Though Cera was involved with the movie's shoot much longer than was Schwartzman, the on-screen villain never felt that connection to Wright waver. "Edgar would have this little hand-held monitor that he would hold and just sit right behind the camera instead of being over sitting at his chair. So he was always right there, on the ground. It was really nice," Schwartzman recalled. To the actor, part of Wright's talent is his sensitivity to the emotions contained in the heightened reality of his films. "It's what makes him special. There are a lot of people who are capable of making really funny comedies, which I think he does incredibly, but he'll always leave you feeling something afterwards. They always really resonate because there was something in there that was really true, whether it be a story about friendship, like 'Shaun of the Dead' with the two friends [and] Nick Frost at the end. Or even [Shaun's] step-father - the thing with Bill Nighy - I think he realizes the value of that in cinema and does it really, really beautifully. "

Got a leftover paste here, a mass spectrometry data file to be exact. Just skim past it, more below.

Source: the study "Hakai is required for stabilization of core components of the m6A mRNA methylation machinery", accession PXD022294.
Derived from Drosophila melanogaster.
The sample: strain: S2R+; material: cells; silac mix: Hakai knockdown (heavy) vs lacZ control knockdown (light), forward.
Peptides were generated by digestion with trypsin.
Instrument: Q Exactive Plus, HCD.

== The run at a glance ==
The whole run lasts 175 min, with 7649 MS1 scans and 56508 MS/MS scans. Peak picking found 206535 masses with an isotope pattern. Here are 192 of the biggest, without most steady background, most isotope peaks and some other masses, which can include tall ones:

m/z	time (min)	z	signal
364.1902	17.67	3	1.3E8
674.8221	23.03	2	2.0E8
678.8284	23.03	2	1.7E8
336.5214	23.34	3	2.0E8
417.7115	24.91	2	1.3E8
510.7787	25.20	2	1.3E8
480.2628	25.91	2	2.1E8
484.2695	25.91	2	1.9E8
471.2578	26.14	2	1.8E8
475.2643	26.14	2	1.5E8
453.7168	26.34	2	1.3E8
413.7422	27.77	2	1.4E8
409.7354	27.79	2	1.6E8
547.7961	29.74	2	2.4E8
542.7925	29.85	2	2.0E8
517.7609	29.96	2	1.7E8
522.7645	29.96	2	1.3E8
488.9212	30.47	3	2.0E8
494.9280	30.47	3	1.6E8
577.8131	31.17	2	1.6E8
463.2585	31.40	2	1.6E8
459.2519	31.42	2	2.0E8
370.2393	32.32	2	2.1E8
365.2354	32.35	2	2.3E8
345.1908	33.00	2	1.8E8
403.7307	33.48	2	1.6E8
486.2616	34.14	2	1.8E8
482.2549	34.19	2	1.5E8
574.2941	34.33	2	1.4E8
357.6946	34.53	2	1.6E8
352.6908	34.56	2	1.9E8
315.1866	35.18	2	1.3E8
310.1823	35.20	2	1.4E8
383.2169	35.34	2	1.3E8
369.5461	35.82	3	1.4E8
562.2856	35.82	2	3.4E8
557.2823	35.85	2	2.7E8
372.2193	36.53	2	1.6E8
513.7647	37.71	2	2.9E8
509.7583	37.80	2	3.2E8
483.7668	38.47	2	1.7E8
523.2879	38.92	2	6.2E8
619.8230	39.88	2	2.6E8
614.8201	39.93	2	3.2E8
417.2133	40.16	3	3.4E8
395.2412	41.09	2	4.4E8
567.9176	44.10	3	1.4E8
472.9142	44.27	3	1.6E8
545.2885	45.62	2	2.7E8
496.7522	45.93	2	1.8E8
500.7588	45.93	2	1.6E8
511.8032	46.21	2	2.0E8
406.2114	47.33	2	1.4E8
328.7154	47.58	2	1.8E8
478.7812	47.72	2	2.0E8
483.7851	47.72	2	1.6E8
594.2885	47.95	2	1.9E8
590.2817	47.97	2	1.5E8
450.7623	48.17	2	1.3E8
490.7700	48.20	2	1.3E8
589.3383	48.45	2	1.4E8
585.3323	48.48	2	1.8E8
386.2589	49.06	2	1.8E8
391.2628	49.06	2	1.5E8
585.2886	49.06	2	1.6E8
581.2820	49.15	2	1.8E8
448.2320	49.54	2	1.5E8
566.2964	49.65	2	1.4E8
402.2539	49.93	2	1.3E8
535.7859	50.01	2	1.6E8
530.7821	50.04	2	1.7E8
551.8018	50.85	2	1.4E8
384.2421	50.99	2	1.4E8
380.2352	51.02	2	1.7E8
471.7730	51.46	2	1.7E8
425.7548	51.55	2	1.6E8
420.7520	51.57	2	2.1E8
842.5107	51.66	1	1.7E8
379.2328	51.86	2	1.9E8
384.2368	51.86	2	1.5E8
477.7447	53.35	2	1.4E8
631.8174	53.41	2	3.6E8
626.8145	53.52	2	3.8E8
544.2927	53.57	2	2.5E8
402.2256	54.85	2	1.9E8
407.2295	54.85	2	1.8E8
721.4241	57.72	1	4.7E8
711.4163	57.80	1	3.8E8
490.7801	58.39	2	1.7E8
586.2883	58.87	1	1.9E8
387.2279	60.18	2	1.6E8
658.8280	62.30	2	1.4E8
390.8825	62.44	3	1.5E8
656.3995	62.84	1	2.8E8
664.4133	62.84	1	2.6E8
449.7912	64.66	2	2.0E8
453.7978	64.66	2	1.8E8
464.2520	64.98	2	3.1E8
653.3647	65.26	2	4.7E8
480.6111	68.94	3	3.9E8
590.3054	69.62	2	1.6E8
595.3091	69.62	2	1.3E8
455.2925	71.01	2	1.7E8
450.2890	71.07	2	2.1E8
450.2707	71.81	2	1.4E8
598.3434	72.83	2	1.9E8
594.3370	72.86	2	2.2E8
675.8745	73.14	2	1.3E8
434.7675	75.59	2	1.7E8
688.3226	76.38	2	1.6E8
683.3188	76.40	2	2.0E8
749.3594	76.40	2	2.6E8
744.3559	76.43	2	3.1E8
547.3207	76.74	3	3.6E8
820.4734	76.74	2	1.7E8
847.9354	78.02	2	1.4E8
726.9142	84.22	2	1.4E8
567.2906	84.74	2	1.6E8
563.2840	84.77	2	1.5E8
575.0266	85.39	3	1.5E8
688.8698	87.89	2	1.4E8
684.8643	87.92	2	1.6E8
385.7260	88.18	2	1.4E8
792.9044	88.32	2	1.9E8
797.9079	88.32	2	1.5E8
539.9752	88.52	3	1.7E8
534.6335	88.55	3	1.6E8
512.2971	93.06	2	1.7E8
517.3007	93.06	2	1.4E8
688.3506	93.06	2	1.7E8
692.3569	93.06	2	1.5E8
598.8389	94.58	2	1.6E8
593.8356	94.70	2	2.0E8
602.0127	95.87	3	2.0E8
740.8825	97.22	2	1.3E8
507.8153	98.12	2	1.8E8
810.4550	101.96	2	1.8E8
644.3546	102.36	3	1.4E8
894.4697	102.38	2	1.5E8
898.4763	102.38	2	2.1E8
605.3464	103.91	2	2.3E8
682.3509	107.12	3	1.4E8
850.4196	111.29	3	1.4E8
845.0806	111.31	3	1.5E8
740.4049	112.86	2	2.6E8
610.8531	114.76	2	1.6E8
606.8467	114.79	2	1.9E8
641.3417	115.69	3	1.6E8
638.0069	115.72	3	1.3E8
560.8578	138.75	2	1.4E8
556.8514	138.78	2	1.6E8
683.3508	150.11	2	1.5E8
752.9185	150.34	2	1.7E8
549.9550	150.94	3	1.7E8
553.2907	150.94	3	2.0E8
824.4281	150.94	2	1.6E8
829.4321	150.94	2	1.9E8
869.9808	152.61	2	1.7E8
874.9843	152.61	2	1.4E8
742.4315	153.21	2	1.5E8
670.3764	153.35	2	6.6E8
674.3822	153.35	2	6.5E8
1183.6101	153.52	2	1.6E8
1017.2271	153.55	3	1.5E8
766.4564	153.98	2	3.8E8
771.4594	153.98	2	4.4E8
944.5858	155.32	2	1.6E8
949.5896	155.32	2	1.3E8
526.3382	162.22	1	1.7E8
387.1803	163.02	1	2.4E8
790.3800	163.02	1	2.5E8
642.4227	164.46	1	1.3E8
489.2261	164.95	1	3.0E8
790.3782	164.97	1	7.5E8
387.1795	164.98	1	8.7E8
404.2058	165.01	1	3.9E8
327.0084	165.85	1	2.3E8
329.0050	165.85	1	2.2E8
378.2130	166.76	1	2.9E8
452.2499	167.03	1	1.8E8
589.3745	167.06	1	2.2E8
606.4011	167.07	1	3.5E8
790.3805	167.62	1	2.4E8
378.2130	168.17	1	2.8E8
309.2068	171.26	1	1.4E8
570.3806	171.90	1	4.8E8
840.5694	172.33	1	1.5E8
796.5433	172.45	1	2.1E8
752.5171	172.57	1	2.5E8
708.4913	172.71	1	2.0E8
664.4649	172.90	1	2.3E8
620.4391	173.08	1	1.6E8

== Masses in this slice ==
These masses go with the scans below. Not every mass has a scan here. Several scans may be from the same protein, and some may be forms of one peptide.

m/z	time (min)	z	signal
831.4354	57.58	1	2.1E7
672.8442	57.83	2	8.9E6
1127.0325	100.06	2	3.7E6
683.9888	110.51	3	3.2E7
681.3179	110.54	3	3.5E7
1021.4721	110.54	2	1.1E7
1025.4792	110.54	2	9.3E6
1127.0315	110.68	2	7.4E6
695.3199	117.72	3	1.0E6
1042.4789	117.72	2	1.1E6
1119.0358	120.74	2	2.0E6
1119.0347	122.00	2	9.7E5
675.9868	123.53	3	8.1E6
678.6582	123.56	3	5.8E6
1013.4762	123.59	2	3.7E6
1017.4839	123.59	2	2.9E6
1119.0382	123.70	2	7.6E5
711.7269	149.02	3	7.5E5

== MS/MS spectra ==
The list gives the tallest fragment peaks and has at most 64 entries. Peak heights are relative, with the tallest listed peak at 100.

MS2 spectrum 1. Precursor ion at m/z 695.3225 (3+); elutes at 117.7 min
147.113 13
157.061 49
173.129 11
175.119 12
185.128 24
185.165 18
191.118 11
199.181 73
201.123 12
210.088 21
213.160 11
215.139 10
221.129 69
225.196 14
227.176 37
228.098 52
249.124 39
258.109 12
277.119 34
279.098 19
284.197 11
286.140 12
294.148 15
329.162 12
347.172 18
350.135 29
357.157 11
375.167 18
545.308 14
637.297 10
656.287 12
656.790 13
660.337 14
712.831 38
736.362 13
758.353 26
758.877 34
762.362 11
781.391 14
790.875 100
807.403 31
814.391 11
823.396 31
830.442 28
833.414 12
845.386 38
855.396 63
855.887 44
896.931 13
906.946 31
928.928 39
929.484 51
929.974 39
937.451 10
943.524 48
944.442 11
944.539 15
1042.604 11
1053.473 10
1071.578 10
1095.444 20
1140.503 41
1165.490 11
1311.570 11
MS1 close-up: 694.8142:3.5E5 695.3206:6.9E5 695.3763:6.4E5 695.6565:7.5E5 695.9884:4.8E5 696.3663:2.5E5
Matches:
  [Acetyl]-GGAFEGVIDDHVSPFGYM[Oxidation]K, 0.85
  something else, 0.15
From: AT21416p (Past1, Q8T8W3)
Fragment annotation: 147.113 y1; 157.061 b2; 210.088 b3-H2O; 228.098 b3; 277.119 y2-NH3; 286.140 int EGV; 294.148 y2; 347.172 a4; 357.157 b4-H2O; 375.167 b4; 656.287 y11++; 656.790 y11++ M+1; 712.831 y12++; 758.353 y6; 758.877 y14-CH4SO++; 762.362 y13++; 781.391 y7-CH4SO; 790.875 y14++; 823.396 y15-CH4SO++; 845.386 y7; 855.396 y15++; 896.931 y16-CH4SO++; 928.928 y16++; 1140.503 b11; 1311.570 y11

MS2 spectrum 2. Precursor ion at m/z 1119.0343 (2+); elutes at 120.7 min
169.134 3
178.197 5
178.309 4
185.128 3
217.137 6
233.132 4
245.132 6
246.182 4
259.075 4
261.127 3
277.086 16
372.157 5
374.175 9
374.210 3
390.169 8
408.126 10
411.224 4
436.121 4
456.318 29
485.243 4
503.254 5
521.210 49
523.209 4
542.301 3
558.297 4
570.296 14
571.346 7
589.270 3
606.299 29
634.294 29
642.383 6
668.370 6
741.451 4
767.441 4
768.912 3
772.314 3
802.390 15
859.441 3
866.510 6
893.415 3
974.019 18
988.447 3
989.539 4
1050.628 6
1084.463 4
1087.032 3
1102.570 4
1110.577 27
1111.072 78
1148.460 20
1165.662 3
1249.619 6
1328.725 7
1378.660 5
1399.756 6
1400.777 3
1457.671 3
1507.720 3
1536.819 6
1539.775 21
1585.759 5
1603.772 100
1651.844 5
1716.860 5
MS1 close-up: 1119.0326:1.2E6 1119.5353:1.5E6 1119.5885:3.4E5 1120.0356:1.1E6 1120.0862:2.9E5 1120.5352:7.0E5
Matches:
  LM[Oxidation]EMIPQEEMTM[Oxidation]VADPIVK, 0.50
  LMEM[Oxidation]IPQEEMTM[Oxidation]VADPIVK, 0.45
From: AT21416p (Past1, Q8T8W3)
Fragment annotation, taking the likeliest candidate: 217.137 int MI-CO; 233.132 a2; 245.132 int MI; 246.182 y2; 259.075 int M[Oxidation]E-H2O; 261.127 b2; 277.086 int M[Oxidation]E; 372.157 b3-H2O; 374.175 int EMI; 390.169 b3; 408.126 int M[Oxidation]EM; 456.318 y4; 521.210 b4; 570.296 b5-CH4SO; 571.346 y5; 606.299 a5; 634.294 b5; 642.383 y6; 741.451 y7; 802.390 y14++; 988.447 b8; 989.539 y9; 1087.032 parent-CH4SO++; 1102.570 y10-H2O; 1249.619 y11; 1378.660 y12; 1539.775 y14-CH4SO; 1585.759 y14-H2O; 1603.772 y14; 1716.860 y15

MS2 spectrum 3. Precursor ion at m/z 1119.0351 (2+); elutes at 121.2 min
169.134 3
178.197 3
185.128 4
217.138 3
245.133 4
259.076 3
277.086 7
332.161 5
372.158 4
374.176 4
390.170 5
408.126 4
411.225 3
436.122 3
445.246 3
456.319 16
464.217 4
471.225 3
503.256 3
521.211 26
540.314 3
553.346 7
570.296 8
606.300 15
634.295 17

"I didn't want to watch any of the stuff he did because I didn't want to be influence by it. I wanted this to be its own thing," joked Schwartzman.
Though the story of Gideon Graves is mostly told in the final volume of the comic series, both Cera and Schwatzman have yet to read it. "I've signed a few copies and I was flipping through them at Comic-Con and it looks amazing," Cera said.
When told that co-stars Ellen Wong and Mary Elizabeth Winstead had already read it, Schwartzman replied, "Well, girls tend to read things quicker than us. That's my experience from high school." He then played out a hypothetical scene from high school. "Have you done summer reading?" he asked in the scenario. "Yeah, I did it in June," responds the theoretical girl, leaving him no choice but to say "Oh," back to her.
Cera meekly added "I started in June" to the playlet.